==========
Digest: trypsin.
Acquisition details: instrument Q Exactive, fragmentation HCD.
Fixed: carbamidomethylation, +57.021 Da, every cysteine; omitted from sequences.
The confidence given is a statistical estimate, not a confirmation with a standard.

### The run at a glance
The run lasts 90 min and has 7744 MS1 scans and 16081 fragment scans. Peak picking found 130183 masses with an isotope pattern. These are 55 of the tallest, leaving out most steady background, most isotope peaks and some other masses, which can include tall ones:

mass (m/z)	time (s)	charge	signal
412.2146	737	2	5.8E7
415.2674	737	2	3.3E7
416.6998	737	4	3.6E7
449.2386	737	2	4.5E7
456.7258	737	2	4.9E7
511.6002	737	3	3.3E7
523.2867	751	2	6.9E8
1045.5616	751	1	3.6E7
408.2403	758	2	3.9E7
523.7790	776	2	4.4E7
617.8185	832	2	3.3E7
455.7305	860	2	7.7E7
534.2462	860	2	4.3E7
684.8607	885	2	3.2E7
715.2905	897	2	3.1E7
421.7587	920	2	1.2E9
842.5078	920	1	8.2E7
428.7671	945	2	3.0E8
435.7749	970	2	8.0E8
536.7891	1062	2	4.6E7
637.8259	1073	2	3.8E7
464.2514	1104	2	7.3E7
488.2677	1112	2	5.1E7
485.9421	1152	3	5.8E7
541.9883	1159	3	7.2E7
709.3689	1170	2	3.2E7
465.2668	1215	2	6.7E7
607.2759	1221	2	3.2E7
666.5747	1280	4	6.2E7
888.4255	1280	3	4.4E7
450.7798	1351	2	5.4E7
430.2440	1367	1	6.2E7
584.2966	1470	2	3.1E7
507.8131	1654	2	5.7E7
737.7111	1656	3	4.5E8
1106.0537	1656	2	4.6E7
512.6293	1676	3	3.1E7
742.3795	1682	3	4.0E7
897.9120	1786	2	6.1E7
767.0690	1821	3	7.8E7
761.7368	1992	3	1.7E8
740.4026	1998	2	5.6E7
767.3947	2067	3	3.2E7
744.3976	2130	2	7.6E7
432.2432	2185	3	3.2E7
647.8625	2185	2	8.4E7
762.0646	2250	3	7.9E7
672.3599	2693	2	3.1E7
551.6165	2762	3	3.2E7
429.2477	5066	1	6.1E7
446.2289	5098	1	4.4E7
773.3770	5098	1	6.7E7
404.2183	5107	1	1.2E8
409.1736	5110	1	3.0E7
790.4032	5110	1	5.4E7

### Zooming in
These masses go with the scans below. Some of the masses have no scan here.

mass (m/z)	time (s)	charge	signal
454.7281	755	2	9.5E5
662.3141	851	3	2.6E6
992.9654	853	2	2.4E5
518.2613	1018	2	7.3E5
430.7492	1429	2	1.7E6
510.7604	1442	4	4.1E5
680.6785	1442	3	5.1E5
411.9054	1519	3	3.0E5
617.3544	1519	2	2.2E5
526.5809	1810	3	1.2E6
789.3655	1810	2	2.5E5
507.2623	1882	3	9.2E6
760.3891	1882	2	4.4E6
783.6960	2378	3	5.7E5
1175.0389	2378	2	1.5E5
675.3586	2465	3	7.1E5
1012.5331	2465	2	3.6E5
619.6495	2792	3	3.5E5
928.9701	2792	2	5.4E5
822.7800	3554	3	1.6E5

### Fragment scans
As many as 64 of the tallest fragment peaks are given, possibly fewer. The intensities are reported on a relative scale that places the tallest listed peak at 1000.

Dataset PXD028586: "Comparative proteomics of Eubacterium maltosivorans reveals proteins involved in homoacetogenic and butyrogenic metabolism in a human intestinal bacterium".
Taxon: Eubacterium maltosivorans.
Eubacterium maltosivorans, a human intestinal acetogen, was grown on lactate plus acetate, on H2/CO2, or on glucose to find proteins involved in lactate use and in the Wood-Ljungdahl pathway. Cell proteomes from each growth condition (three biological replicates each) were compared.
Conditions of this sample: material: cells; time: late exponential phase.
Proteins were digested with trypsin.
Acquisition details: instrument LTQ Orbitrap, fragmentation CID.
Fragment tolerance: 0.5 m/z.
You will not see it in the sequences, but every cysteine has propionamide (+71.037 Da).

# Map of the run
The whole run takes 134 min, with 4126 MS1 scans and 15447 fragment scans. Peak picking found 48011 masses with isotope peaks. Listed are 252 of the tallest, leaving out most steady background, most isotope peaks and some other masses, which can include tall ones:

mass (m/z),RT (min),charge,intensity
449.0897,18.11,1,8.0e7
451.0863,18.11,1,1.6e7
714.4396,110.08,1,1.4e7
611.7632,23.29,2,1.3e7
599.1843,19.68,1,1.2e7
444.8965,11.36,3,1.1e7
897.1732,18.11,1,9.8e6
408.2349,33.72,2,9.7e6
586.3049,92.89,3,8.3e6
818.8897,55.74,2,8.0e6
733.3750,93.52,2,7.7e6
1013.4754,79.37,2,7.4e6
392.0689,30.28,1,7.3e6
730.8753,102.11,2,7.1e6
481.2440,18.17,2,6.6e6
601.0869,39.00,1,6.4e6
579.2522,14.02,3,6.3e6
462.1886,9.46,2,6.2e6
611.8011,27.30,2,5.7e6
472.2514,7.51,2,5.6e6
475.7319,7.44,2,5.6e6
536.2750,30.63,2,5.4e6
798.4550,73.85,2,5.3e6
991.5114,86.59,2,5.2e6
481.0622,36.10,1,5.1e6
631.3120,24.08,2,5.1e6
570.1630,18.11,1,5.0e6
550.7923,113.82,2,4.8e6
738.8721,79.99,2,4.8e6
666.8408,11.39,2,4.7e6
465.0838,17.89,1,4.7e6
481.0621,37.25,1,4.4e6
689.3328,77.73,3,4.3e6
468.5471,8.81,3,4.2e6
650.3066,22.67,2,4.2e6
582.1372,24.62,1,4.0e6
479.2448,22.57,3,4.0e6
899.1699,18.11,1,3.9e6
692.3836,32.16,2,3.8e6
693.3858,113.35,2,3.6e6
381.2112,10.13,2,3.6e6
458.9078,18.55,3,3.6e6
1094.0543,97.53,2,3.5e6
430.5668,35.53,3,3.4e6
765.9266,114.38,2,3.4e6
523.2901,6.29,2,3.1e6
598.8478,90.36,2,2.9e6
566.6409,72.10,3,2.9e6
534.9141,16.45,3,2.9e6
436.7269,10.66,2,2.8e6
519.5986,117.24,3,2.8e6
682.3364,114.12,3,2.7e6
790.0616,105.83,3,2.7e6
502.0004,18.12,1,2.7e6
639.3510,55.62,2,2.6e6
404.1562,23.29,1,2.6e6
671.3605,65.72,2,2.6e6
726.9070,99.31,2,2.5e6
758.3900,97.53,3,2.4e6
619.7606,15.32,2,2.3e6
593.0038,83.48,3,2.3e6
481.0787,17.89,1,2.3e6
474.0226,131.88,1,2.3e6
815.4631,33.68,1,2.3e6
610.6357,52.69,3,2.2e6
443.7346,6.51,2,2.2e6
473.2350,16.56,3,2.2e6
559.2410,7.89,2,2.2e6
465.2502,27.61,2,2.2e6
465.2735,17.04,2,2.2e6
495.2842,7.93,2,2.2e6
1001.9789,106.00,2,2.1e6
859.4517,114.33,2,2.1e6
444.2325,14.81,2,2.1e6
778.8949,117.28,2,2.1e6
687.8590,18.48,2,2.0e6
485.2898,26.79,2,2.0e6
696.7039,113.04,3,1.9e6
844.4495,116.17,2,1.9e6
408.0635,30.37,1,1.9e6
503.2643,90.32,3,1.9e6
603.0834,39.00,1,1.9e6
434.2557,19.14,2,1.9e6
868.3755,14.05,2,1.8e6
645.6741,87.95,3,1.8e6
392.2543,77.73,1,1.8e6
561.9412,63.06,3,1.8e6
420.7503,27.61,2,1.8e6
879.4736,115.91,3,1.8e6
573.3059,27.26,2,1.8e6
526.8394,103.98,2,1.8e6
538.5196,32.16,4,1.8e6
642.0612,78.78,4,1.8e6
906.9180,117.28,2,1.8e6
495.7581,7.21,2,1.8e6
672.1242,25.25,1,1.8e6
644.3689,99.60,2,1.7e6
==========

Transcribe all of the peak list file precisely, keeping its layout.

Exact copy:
Digest: trypsin.
Acquisition details: instrument Q Exactive, fragmentation HCD.
Fixed: carbamidomethylation, +57.021 Da, every cysteine; omitted from sequences.
The confidence given is a statistical estimate, not a confirmation with a standard.

### The run at a glance
The run lasts 90 min and has 7744 MS1 scans and 16081 fragment scans. Peak picking found 130183 masses with an isotope pattern. These are 55 of the tallest, leaving out most steady background, most isotope peaks and some other masses, which can include tall ones:

mass (m/z)	time (s)	charge	signal
412.2146	737	2	5.8E7
415.2674	737	2	3.3E7
416.6998	737	4	3.6E7
449.2386	737	2	4.5E7
456.7258	737	2	4.9E7
511.6002	737	3	3.3E7
523.2867	751	2	6.9E8
1045.5616	751	1	3.6E7
408.2403	758	2	3.9E7
523.7790	776	2	4.4E7
617.8185	832	2	3.3E7
455.7305	860	2	7.7E7
534.2462	860	2	4.3E7
684.8607	885	2	3.2E7
715.2905	897	2	3.1E7
421.7587	920	2	1.2E9
842.5078	920	1	8.2E7
428.7671	945	2	3.0E8
435.7749	970	2	8.0E8
536.7891	1062	2	4.6E7
637.8259	1073	2	3.8E7
464.2514	1104	2	7.3E7
488.2677	1112	2	5.1E7
485.9421	1152	3	5.8E7
541.9883	1159	3	7.2E7
709.3689	1170	2	3.2E7
465.2668	1215	2	6.7E7
607.2759	1221	2	3.2E7
666.5747	1280	4	6.2E7
888.4255	1280	3	4.4E7
450.7798	1351	2	5.4E7
430.2440	1367	1	6.2E7
584.2966	1470	2	3.1E7
507.8131	1654	2	5.7E7
737.7111	1656	3	4.5E8
1106.0537	1656	2	4.6E7
512.6293	1676	3	3.1E7
742.3795	1682	3	4.0E7
897.9120	1786	2	6.1E7
767.0690	1821	3	7.8E7
761.7368	1992	3	1.7E8
740.4026	1998	2	5.6E7
767.3947	2067	3	3.2E7
744.3976	2130	2	7.6E7
432.2432	2185	3	3.2E7
647.8625	2185	2	8.4E7
762.0646	2250	3	7.9E7
672.3599	2693	2	3.1E7
551.6165	2762	3	3.2E7
429.2477	5066	1	6.1E7
446.2289	5098	1	4.4E7
773.3770	5098	1	6.7E7
404.2183	5107	1	1.2E8
409.1736	5110	1	3.0E7
790.4032	5110	1	5.4E7

### Zooming in
These masses go with the scans below. Some of the masses have no scan here.

mass (m/z)	time (s)	charge	signal
454.7281	755	2	9.5E5
662.3141	851	3	2.6E6
992.9654	853	2	2.4E5
518.2613	1018	2	7.3E5
430.7492	1429	2	1.7E6
510.7604	1442	4	4.1E5
680.6785	1442	3	5.1E5
411.9054	1519	3	3.0E5
617.3544	1519	2	2.2E5
526.5809	1810	3	1.2E6
789.3655	1810	2	2.5E5
507.2623	1882	3	9.2E6
760.3891	1882	2	4.4E6
783.6960	2378	3	5.7E5
1175.0389	2378	2	1.5E5
675.3586	2465	3	7.1E5
1012.5331	2465	2	3.6E5
619.6495	2792	3	3.5E5
928.9701	2792	2	5.4E5
822.7800	3554	3	1.6E5

### Fragment scans
As many as 64 of the tallest fragment peaks are given, possibly fewer. The intensities are reported on a relative scale that places the tallest listed peak at 1000.

Dataset PXD028586: "Comparative proteomics of Eubacterium maltosivorans reveals proteins involved in homoacetogenic and butyrogenic metabolism in a human intestinal bacterium".
Taxon: Eubacterium maltosivorans.
Eubacterium maltosivorans, a human intestinal acetogen, was grown on lactate plus acetate, on H2/CO2, or on glucose to find proteins involved in lactate use and in the Wood-Ljungdahl pathway. Cell proteomes from each growth condition (three biological replicates each) were compared.
Conditions of this sample: material: cells; time: late exponential phase.
Proteins were digested with trypsin.
Acquisition details: instrument LTQ Orbitrap, fragmentation CID.
Fragment tolerance: 0.5 m/z.
You will not see it in the sequences, but every cysteine has propionamide (+71.037 Da).

# Map of the run
The whole run takes 134 min, with 4126 MS1 scans and 15447 fragment scans. Peak picking found 48011 masses with isotope peaks. Listed are 252 of the tallest, leaving out most steady background, most isotope peaks and some other masses, which can include tall ones:

mass (m/z),RT (min),charge,intensity
449.0897,18.11,1,8.0e7
451.0863,18.11,1,1.6e7
714.4396,110.08,1,1.4e7
611.7632,23.29,2,1.3e7
599.1843,19.68,1,1.2e7
444.8965,11.36,3,1.1e7
897.1732,18.11,1,9.8e6
408.2349,33.72,2,9.7e6
586.3049,92.89,3,8.3e6
818.8897,55.74,2,8.0e6
733.3750,93.52,2,7.7e6
1013.4754,79.37,2,7.4e6
392.0689,30.28,1,7.3e6
730.8753,102.11,2,7.1e6
481.2440,18.17,2,6.6e6
601.0869,39.00,1,6.4e6
579.2522,14.02,3,6.3e6
462.1886,9.46,2,6.2e6
611.8011,27.30,2,5.7e6
472.2514,7.51,2,5.6e6
475.7319,7.44,2,5.6e6
536.2750,30.63,2,5.4e6
798.4550,73.85,2,5.3e6
991.5114,86.59,2,5.2e6
481.0622,36.10,1,5.1e6
631.3120,24.08,2,5.1e6
570.1630,18.11,1,5.0e6
550.7923,113.82,2,4.8e6
738.8721,79.99,2,4.8e6
666.8408,11.39,2,4.7e6
465.0838,17.89,1,4.7e6
481.0621,37.25,1,4.4e6
689.3328,77.73,3,4.3e6
468.5471,8.81,3,4.2e6
650.3066,22.67,2,4.2e6
582.1372,24.62,1,4.0e6
479.2448,22.57,3,4.0e6
899.1699,18.11,1,3.9e6
692.3836,32.16,2,3.8e6
693.3858,113.35,2,3.6e6
381.2112,10.13,2,3.6e6
458.9078,18.55,3,3.6e6
1094.0543,97.53,2,3.5e6
430.5668,35.53,3,3.4e6
765.9266,114.38,2,3.4e6
523.2901,6.29,2,3.1e6
598.8478,90.36,2,2.9e6
566.6409,72.10,3,2.9e6
534.9141,16.45,3,2.9e6
436.7269,10.66,2,2.8e6
519.5986,117.24,3,2.8e6
682.3364,114.12,3,2.7e6
790.0616,105.83,3,2.7e6
502.0004,18.12,1,2.7e6
639.3510,55.62,2,2.6e6
404.1562,23.29,1,2.6e6
671.3605,65.72,2,2.6e6
726.9070,99.31,2,2.5e6
758.3900,97.53,3,2.4e6
619.7606,15.32,2,2.3e6
593.0038,83.48,3,2.3e6
481.0787,17.89,1,2.3e6
474.0226,131.88,1,2.3e6
815.4631,33.68,1,2.3e6
610.6357,52.69,3,2.2e6
443.7346,6.51,2,2.2e6
473.2350,16.56,3,2.2e6
559.2410,7.89,2,2.2e6
465.2502,27.61,2,2.2e6
465.2735,17.04,2,2.2e6
495.2842,7.93,2,2.2e6
1001.9789,106.00,2,2.1e6
859.4517,114.33,2,2.1e6
444.2325,14.81,2,2.1e6
778.8949,117.28,2,2.1e6
687.8590,18.48,2,2.0e6
485.2898,26.79,2,2.0e6
696.7039,113.04,3,1.9e6
844.4495,116.17,2,1.9e6
408.0635,30.37,1,1.9e6
503.2643,90.32,3,1.9e6
603.0834,39.00,1,1.9e6
434.2557,19.14,2,1.9e6
868.3755,14.05,2,1.8e6
645.6741,87.95,3,1.8e6
392.2543,77.73,1,1.8e6
561.9412,63.06,3,1.8e6
420.7503,27.61,2,1.8e6
879.4736,115.91,3,1.8e6
573.3059,27.26,2,1.8e6
526.8394,103.98,2,1.8e6
538.5196,32.16,4,1.8e6
642.0612,78.78,4,1.8e6
906.9180,117.28,2,1.8e6
495.7581,7.21,2,1.8e6
672.1242,25.25,1,1.8e6
644.3689,99.60,2,1.7e6